credits. Theories and research relative to the education of multi- 
ethnic/racial minorities. Relation of culture and socialization to 
learning styles, assessment practices, and counseling considerations. 

578 Human Neuropsychology. Three credits. Prerequisite: PSY 524 
or consent of instructor. Organization and function of specific 
brain areas and the behavioral deficits and changes resulting 
from focal and diffuse brain damage. 

580 Cognition: Thinking and Reasoning. Three credits. Research 
and theory on thinking and reasoning and their roles in complex 
cognitive processes such as comprehension and higher learn- 
ing, memory encoding and retrieval, mental model construc- 
tion, hypothesis testing, goal setting and planning, problem 
solving, judgment and decision making, intelligence, and crea- 
tivity. 

582 Psychology of Language. Three credits. Prerequisite: PSY 141. A 
cognitive approach to how people learn and use langauge to 
communicate. Covers basic psycholinguistics (production, per- 
ception, comprehension, and mental representation), language 
acquisition, and applied psycholinguistics (bilingualism, lan- 
guage disorders, and machine language). 

602 Theories of Personality. Three credits. Examines traditional 
schools of personality theory and current developments within 
each. 

603 Current Topics in Personality. Three credits. Examines current 
research findings on personality traits and personality-related 
processes. 

604 Topics in Industrial/Organizational Psychology. Three credits. 
Focus on practical aspectsof functioning as a professional in the 
field. Current issues, recent developments, and less-traditional 
relevant areas. 

605 Psychological Testing. Three credits. Prerequisite: PSY 302 or 
equivalent. Modern practices in test construction, selection, 
and application; legalguidelines, reliability, and validity. Intelli- 
gence, abilities, interests, attitudes, values, and personality test- 
ing. Students required to participate as examiners and subjects 
in administering, scoring, profiling, and in making predictions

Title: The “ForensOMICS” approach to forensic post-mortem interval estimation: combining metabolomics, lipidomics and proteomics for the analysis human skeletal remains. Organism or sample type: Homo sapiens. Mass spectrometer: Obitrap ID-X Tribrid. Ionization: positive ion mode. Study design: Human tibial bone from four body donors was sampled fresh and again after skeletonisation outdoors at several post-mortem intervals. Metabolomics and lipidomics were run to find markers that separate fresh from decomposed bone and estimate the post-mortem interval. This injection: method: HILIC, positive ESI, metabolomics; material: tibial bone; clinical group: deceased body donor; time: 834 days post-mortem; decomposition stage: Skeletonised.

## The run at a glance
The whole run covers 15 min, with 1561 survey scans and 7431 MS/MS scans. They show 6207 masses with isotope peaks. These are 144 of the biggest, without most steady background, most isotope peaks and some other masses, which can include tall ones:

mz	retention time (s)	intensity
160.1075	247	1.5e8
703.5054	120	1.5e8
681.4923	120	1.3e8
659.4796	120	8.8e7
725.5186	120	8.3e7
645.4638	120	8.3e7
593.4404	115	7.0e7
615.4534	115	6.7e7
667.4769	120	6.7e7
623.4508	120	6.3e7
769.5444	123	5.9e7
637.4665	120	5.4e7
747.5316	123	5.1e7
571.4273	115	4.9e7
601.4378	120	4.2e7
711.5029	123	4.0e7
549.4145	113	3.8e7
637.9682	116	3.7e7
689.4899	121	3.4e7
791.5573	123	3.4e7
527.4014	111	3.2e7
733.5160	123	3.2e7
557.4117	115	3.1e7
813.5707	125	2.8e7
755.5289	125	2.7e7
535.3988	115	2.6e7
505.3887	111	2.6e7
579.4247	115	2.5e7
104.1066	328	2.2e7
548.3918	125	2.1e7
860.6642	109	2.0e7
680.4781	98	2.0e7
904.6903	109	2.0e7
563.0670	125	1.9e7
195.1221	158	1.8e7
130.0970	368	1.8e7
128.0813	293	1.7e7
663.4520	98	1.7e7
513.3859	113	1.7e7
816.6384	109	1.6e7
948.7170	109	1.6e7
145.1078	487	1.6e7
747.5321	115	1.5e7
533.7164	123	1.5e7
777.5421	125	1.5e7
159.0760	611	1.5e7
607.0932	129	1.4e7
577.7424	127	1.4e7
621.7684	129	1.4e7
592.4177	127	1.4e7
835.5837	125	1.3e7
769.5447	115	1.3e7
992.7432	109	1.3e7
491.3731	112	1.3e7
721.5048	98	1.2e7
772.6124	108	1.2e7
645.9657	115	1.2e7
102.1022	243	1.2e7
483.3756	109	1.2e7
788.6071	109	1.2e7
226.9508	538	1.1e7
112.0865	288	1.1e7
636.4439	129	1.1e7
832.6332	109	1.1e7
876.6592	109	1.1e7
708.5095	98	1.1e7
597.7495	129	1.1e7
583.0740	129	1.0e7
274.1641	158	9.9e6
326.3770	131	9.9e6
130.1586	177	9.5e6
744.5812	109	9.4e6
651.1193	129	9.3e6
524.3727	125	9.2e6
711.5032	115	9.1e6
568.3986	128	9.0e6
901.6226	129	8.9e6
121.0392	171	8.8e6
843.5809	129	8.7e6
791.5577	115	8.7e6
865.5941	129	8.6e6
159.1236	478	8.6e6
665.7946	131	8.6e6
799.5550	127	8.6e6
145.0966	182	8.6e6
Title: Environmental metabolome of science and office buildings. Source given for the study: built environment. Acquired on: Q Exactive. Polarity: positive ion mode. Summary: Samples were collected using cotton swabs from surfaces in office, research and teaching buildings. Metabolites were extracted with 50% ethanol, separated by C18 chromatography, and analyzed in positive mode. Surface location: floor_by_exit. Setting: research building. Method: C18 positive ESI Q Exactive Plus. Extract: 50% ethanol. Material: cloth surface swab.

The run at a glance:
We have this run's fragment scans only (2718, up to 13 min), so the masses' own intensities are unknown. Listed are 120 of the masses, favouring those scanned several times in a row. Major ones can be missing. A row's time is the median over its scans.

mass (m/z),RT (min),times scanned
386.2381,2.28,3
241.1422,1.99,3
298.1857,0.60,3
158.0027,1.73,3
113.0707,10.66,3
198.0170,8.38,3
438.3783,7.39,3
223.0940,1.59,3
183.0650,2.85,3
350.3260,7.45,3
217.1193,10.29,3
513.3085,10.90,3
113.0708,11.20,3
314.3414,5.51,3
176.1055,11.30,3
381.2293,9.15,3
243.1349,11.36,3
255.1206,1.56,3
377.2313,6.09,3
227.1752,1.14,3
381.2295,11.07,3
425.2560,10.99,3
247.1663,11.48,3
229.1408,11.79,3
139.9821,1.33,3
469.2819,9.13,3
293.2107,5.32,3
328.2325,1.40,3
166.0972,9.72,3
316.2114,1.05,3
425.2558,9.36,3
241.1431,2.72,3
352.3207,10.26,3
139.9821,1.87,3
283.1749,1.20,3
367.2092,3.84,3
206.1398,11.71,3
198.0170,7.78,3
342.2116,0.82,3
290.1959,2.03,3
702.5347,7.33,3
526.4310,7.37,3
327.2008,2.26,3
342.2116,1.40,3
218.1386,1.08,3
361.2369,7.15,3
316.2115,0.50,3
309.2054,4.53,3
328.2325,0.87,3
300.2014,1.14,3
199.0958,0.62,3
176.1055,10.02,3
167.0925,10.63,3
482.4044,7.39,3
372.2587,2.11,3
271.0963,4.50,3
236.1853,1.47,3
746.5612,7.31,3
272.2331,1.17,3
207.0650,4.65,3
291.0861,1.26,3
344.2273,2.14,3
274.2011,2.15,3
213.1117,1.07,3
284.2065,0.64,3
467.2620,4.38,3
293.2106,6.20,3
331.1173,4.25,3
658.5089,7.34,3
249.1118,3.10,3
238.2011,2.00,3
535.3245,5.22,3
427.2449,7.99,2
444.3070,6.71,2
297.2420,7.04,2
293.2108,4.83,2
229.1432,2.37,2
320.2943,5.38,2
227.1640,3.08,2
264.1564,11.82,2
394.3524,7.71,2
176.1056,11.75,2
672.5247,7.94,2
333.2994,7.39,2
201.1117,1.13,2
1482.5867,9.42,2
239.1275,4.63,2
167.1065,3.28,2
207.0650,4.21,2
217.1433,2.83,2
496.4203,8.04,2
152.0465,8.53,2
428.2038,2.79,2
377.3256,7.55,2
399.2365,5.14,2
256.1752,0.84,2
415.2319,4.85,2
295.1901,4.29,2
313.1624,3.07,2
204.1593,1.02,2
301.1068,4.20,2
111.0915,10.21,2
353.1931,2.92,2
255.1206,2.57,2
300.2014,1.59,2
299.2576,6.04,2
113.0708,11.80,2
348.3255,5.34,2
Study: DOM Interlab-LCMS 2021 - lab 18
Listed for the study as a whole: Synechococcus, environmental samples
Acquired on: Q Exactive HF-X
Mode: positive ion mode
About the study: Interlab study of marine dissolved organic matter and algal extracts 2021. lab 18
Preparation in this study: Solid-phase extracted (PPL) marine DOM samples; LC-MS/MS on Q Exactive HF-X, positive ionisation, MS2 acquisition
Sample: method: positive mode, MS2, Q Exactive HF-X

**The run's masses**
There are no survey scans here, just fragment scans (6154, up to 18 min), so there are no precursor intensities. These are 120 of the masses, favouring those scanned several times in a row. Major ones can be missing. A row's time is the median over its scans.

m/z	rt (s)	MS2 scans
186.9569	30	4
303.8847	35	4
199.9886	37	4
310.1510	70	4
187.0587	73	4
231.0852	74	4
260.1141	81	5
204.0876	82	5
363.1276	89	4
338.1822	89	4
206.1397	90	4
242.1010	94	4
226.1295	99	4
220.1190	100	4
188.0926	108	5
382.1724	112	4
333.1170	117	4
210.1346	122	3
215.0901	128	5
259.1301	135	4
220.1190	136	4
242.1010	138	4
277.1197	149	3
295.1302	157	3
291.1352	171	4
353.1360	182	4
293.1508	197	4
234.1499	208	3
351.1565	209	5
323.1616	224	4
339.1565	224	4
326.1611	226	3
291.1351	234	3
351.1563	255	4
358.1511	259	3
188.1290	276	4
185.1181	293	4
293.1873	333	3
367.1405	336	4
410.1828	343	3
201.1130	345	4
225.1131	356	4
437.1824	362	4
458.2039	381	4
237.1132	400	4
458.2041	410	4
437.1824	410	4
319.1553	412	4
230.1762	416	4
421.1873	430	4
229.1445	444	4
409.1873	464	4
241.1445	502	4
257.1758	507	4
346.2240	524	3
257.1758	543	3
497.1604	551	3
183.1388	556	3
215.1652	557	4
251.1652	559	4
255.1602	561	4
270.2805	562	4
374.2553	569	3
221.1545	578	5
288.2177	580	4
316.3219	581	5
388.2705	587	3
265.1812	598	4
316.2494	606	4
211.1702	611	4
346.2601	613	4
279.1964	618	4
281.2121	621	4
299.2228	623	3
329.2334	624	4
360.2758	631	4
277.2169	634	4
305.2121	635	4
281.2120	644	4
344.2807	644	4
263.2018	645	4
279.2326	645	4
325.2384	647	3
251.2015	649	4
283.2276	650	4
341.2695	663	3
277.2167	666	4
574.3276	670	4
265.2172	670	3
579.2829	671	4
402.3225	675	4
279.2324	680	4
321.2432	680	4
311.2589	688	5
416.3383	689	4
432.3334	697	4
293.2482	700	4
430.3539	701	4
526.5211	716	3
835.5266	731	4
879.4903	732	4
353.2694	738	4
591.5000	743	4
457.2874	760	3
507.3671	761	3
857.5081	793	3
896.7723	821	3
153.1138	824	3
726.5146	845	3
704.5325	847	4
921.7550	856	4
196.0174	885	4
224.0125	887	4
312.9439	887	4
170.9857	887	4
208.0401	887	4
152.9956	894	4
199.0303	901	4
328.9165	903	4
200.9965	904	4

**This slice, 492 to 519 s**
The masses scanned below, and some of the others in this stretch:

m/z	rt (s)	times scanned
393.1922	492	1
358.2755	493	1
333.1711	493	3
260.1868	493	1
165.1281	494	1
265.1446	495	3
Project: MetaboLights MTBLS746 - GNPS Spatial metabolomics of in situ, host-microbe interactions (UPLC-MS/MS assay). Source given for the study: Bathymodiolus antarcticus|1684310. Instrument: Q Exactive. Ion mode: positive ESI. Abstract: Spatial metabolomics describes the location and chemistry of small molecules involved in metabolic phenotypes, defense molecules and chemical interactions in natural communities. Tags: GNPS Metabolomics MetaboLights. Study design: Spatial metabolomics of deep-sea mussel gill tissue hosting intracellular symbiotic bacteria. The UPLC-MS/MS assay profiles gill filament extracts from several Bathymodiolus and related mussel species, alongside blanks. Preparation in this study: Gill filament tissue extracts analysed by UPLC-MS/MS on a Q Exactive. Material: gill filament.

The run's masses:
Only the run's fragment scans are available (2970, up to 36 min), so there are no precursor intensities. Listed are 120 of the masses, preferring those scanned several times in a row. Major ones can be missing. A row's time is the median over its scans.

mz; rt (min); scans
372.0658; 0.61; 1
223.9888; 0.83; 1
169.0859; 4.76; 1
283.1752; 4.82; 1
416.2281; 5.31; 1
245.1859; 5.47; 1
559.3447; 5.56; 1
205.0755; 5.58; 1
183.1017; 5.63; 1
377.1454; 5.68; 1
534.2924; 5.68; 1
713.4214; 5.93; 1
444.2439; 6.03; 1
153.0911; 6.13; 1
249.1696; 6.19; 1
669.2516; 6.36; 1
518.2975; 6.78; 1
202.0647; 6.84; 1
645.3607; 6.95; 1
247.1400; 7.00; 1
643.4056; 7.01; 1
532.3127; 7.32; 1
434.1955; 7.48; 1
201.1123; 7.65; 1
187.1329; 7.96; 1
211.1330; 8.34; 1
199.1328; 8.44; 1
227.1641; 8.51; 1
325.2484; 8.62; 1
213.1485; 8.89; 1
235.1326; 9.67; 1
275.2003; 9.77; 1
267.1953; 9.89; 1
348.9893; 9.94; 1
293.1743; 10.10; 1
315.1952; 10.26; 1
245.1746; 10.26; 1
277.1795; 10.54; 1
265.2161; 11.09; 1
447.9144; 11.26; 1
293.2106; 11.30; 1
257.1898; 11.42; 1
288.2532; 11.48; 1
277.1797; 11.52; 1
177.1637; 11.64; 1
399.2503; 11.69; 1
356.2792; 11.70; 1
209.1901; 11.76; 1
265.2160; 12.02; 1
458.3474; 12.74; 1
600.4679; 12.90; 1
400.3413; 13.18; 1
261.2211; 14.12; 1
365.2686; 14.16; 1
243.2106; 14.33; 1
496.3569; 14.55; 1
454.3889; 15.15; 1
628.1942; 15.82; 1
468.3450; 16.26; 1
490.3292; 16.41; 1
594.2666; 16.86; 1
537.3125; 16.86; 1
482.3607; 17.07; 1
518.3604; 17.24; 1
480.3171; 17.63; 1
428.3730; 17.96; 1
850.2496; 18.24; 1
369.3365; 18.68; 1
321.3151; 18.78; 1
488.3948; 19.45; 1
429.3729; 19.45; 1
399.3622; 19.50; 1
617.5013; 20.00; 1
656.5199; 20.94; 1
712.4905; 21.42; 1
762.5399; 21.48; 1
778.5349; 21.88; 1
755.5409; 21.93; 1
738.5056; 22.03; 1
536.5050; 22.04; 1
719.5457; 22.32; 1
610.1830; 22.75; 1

based on test results. 



114 Psychology 



606 School Psychology. Three credits. An introduction with particu- 
lar emphasis on the psycho-social perspective. Adaptive instruc- 
tion of behavior measures included, as are observations of class- 
rooms and teacher interviews. 

607 Advanced Industrial/Organizational Training and Develop- 
ment. Three credits. Prerequisite: PSY 302 or equivalent. Theory 
and methodology used in the training and development of 
human resources in organizations: Needs assessment, program 
development, program evaluation, and legal and special issues 
in training and development. 

608 Psychoeducational Interventions with Children. Three credits. 
Theoretical and practical issues related to school interventions 
with children exhibiting learning and behavior problems. Inter- 
vention strategies for specific problems. Experience designing 
and implementing interventions. Liability insurance required 
prior to enrollment. 

611 Advanced Educational Psychology. Three credits. Applies and 
integrates psychological facts, principles, and techniques to the 
learning situation, including aspects of human development, 
learning, counseling, measurement, and evaluation. 

612 Developmental Psychology: Child. Three credits. Survey of 
research including prenatal, neonatal, and general physical 
development, emotional development, cognitive develop- 
ment, and social and personality development. Observations. 

613 Developmental Psychology: Adolescent. Three credits. Survey 
of findings including physical, emotional, cognitive, and inter- 
personal characterological aspects, all integrated within motiva- 
tional and learning frames of reference. 

615 Career Counseling. Three credits. Prerequisite: PSY 526 or 605. 
History, theory, and issues related to career development, 
career choice, and career education in grades K-12. Demonstra- 
tion of the ability to teach career information seeking behavior 
and decision-making skills. 

616 Foundations of School Counseling. Three credits. History, 
foundations, philosophy, and principles of developmental 
school counseling; roles and functions of school counselors, 
including professional and personal requirements. 

617 Croup Counseling and Psychotherapy. Three credits. Prerequi- 
sites: PSY 547 or 602; PSY 626 or 627G. PSY 501 K is a required 
laboratory for the course. Group process, ethics, and tech- 
niques. Application of counseling theory, group procedures, 
sociometrics, and group dynamics to interpersonal relations, 
mental health, school, and industrial settings. Supervised expe- 
rience. Liability insurance required prior to enrollment. 

619 Advanced Cognitive Psychology. Three credits. (See also PSY 
501.) Topic-oriented overview of cognitive psychology. Models 
of attention, perception, memory, language, reasoning, prob- 
lem-solving, and decision-making. Issues in cognitive develop- 
ment and cognitive neurospychology. 

622 Organization and Administration of School Counseling Servi- 
ces. Three credits. Prerequisite: PSY 616. Organizing, adminis- 
tering, and managing the various components of a developmen- 
tal school guidance and counseling program. 

623 Legal and Ethical Issues in School Counseling. Three credits. 
Issues affecting the practice of school counseling, including 
legal/law, ethics, and credentialing. 

624 Projective Measurements. Three credits. Prerequisite: PSY 526 
or 605. Rationale and systematic supervised training in use and 
scoring of Rorschach (half semester) and other projective devi- 
ces (half semester). Liability insurance required prior to enrollment. 



625 Objective Personality Assessment. Three credits. Prerequisite: 
PSY 526 or 605, 627D. Practical supervised experience in objec-